Delivering new physics at impressive speed

The speed with which the heavy ion run at the LHC is delivering new physics is impressive not only for the insights it is bringing to the early Universe, but also for the clear demonstration it gives of the value of competition and complementarity between the experiments.


ALICE was the first off the mark to publish papers from the ion run, as you’d expect from the LHC’s dedicated ion experiment, but results emerging from ATLAS and CMS are bringing new understanding in their own right. Each collaboration’s result plays to the strengths of its detector, and it is by taking all the results together that our knowledge advances.

The creation, observation and understanding of the hot dense matter that would have existed in the early Universe, normally known as Quark Gluon Plasma (QGP), is complex science and one of the ion programme’s key goals. Many signals for QGP exist, and like pieces of a puzzle, we must assemble all of them to get the full picture. At the heart of the ALICE detector is the exotically named time projection chamber (TPC), a detector with an unparalleled ability to measure vast numbers of particle tracks. The TPC was key to ALICE’s first paper, which pointed to a large increase in the number of particles produced in the collisions compared to previous experiments at Brookhaven’s RHIC collider with lighter nuclei and lower energy. ALICE’s second paper confirms an earlier result from RHIC that the plasma seems to behave as a very low viscosity fluid. Taken together, these results have already ruled out some theories about how the primordial Universe behaved.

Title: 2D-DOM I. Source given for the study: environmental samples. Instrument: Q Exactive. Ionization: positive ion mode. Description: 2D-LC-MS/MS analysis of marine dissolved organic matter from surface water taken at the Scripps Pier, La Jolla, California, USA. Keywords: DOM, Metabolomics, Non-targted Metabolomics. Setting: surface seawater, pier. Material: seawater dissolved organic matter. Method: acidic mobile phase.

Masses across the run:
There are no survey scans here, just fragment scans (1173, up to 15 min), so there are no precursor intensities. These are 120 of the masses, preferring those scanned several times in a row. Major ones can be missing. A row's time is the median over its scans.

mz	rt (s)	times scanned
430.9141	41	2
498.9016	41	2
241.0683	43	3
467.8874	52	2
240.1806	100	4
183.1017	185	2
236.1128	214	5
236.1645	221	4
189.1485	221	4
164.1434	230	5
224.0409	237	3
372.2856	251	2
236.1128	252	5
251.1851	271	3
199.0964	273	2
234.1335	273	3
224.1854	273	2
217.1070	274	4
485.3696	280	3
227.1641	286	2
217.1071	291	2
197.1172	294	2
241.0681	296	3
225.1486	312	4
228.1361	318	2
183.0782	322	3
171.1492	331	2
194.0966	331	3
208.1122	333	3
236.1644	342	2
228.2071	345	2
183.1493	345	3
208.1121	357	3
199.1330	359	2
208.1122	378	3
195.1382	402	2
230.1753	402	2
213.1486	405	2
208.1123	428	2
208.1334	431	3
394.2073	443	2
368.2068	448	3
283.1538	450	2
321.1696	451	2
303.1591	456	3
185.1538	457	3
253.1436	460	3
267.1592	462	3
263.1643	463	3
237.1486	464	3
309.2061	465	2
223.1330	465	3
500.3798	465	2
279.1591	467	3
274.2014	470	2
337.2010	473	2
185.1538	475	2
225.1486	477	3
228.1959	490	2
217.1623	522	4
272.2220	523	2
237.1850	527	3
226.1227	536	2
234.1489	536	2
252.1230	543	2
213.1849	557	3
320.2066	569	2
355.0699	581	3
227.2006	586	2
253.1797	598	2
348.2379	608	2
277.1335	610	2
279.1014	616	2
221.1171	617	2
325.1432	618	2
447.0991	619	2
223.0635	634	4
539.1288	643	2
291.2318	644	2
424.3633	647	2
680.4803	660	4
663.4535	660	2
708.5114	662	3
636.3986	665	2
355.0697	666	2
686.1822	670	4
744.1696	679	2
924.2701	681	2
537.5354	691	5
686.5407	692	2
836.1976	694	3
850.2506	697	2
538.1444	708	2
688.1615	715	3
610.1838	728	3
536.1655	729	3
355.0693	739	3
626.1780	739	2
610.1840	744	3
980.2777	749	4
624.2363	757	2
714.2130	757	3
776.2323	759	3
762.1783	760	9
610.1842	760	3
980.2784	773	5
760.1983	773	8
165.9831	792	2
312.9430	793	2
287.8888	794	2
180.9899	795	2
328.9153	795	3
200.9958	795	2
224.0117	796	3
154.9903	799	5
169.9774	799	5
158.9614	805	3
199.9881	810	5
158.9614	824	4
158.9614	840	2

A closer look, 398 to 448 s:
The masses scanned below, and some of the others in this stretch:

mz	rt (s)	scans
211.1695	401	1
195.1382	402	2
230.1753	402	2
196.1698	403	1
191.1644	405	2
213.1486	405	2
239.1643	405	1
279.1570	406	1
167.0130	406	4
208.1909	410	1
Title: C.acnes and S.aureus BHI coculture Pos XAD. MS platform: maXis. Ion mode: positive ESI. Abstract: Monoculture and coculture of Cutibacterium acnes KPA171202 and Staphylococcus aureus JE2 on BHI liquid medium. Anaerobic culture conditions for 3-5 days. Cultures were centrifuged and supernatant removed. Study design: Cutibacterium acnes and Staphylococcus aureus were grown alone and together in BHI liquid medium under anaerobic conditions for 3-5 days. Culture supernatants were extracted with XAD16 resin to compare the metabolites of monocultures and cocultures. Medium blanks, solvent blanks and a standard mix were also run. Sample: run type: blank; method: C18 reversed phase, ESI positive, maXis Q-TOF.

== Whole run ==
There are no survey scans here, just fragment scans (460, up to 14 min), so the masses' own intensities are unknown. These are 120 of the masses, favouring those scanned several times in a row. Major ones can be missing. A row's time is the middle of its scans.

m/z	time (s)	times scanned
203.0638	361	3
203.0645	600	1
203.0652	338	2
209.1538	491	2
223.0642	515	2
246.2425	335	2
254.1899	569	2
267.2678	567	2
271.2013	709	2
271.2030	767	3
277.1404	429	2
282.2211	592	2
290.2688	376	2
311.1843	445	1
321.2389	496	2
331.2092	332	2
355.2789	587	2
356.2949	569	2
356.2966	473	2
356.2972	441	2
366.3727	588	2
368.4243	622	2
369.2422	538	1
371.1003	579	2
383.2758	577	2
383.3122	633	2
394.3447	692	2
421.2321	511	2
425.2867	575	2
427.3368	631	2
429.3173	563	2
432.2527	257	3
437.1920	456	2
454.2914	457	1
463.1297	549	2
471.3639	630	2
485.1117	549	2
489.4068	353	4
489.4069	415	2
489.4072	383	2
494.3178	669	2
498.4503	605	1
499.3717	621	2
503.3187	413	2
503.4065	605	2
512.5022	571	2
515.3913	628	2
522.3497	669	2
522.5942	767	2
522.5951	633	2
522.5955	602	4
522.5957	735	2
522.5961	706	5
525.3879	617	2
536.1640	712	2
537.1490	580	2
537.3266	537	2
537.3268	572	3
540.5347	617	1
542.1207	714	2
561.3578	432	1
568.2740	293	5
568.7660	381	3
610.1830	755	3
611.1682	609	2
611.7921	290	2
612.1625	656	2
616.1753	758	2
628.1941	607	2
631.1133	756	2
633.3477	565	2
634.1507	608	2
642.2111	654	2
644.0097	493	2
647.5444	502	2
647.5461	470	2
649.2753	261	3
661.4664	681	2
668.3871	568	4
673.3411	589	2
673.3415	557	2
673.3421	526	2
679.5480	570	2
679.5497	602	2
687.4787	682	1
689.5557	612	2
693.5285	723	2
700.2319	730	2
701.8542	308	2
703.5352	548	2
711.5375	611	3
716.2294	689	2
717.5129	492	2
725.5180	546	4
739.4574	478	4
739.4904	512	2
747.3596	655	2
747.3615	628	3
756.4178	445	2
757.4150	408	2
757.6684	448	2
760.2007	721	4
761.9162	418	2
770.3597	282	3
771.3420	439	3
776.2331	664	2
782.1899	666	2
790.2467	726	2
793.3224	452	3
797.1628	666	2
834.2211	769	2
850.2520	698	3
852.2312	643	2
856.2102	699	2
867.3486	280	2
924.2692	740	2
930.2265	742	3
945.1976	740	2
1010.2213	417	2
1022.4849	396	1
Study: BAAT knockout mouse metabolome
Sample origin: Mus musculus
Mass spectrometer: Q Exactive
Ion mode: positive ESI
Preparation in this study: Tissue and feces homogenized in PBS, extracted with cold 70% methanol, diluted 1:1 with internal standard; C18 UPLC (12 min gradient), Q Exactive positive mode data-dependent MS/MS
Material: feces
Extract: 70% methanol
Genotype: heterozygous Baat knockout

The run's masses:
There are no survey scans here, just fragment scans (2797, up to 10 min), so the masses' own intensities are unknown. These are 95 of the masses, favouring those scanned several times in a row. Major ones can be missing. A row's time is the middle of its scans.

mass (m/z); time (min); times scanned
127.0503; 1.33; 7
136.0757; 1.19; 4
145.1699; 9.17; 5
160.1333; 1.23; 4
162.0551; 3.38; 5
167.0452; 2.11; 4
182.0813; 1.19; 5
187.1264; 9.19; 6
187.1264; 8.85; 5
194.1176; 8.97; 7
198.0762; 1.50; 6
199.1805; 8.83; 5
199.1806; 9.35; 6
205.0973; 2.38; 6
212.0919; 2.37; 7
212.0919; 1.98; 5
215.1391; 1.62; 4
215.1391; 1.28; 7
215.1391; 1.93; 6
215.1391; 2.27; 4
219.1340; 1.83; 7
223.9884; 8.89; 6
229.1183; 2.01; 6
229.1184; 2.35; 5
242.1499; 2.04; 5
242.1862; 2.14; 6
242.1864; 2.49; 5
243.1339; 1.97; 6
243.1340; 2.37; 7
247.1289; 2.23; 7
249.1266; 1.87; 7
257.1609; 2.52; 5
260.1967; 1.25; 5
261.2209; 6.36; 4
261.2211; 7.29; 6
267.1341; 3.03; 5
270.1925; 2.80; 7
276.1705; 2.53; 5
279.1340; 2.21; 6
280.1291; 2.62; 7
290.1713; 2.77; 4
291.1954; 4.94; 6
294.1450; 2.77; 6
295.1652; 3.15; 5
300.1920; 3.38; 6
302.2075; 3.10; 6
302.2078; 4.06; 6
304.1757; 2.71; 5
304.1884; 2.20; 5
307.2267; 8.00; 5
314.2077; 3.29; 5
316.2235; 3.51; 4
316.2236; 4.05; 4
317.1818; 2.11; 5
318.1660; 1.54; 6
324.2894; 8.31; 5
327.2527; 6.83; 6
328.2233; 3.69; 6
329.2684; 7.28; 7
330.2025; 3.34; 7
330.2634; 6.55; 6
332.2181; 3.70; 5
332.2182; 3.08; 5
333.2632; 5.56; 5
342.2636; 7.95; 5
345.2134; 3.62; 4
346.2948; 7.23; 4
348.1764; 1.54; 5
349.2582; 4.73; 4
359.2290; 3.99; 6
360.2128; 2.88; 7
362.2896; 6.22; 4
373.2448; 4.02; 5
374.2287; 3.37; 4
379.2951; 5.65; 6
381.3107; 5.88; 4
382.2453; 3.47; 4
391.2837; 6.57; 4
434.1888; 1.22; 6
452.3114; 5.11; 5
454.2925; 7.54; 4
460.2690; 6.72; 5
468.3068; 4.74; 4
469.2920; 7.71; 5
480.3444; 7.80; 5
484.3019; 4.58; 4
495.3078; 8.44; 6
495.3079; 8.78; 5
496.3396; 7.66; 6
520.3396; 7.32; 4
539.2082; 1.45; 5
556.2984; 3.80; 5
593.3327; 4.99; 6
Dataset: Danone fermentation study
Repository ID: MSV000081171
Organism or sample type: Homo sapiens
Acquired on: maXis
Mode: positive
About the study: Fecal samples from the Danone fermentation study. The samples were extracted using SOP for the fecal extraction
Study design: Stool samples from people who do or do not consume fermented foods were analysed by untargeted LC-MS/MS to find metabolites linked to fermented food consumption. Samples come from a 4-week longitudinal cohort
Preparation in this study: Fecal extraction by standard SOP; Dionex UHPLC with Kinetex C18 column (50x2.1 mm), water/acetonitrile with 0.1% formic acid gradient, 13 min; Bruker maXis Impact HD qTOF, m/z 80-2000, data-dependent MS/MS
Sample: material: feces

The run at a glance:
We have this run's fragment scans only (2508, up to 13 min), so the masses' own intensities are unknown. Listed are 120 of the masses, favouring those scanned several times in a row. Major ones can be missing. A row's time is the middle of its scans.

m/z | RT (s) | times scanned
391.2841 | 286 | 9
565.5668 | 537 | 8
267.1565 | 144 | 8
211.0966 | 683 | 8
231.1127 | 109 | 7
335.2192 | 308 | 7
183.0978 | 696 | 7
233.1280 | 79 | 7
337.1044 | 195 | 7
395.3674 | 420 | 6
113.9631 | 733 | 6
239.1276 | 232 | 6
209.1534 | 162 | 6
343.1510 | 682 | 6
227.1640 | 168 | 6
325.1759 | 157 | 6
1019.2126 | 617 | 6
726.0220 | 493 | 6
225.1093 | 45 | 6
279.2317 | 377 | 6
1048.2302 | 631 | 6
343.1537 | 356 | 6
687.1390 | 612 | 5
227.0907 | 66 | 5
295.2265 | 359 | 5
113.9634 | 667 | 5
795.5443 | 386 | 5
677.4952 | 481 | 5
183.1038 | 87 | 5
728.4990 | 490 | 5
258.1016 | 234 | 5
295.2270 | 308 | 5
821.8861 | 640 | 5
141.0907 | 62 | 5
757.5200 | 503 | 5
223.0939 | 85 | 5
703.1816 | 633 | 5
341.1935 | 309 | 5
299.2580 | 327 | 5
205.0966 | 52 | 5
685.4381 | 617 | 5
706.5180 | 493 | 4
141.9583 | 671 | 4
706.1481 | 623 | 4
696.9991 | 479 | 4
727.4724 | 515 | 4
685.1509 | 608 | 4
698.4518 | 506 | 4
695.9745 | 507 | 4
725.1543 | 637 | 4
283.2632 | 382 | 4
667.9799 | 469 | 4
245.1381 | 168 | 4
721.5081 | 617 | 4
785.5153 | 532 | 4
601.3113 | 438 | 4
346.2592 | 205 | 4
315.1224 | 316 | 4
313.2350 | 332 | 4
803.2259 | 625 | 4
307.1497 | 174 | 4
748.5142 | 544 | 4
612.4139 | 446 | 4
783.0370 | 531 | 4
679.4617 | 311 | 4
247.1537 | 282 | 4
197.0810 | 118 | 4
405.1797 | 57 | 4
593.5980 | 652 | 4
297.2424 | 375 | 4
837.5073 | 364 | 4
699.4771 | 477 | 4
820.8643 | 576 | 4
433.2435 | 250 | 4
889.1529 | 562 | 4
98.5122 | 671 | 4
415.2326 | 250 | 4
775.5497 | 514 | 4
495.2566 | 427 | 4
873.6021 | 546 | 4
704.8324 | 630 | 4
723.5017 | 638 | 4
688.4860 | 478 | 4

Add to that the result seen by ATLAS and CMS and we have the ingredients to start building up a clear picture of the primordial Universe. Both experiments measure jets of particles that emerge from collisions. Jets are formed as the basic constituents of nuclear matter, quarks and gluons, fly away from the collision point. In proton collisions, jets usually appear in pairs, emerging back to back. However, in heavy ion collisions the jets interact in the tumultuous conditions of the hot dense medium. This leads to a very characteristic signal, known as jet quenching, in which the energy of the jets can be severely degraded, signalling interactions with the medium. Jet quenching is a powerful tool for studying the behaviour of the plasma in detail.

LHC running for 2010 draws to a close this week. It’s been a great year, and these results provide suitable Christmas icing on the cake.

Rolf Heuer

Read more about this on the Press Release.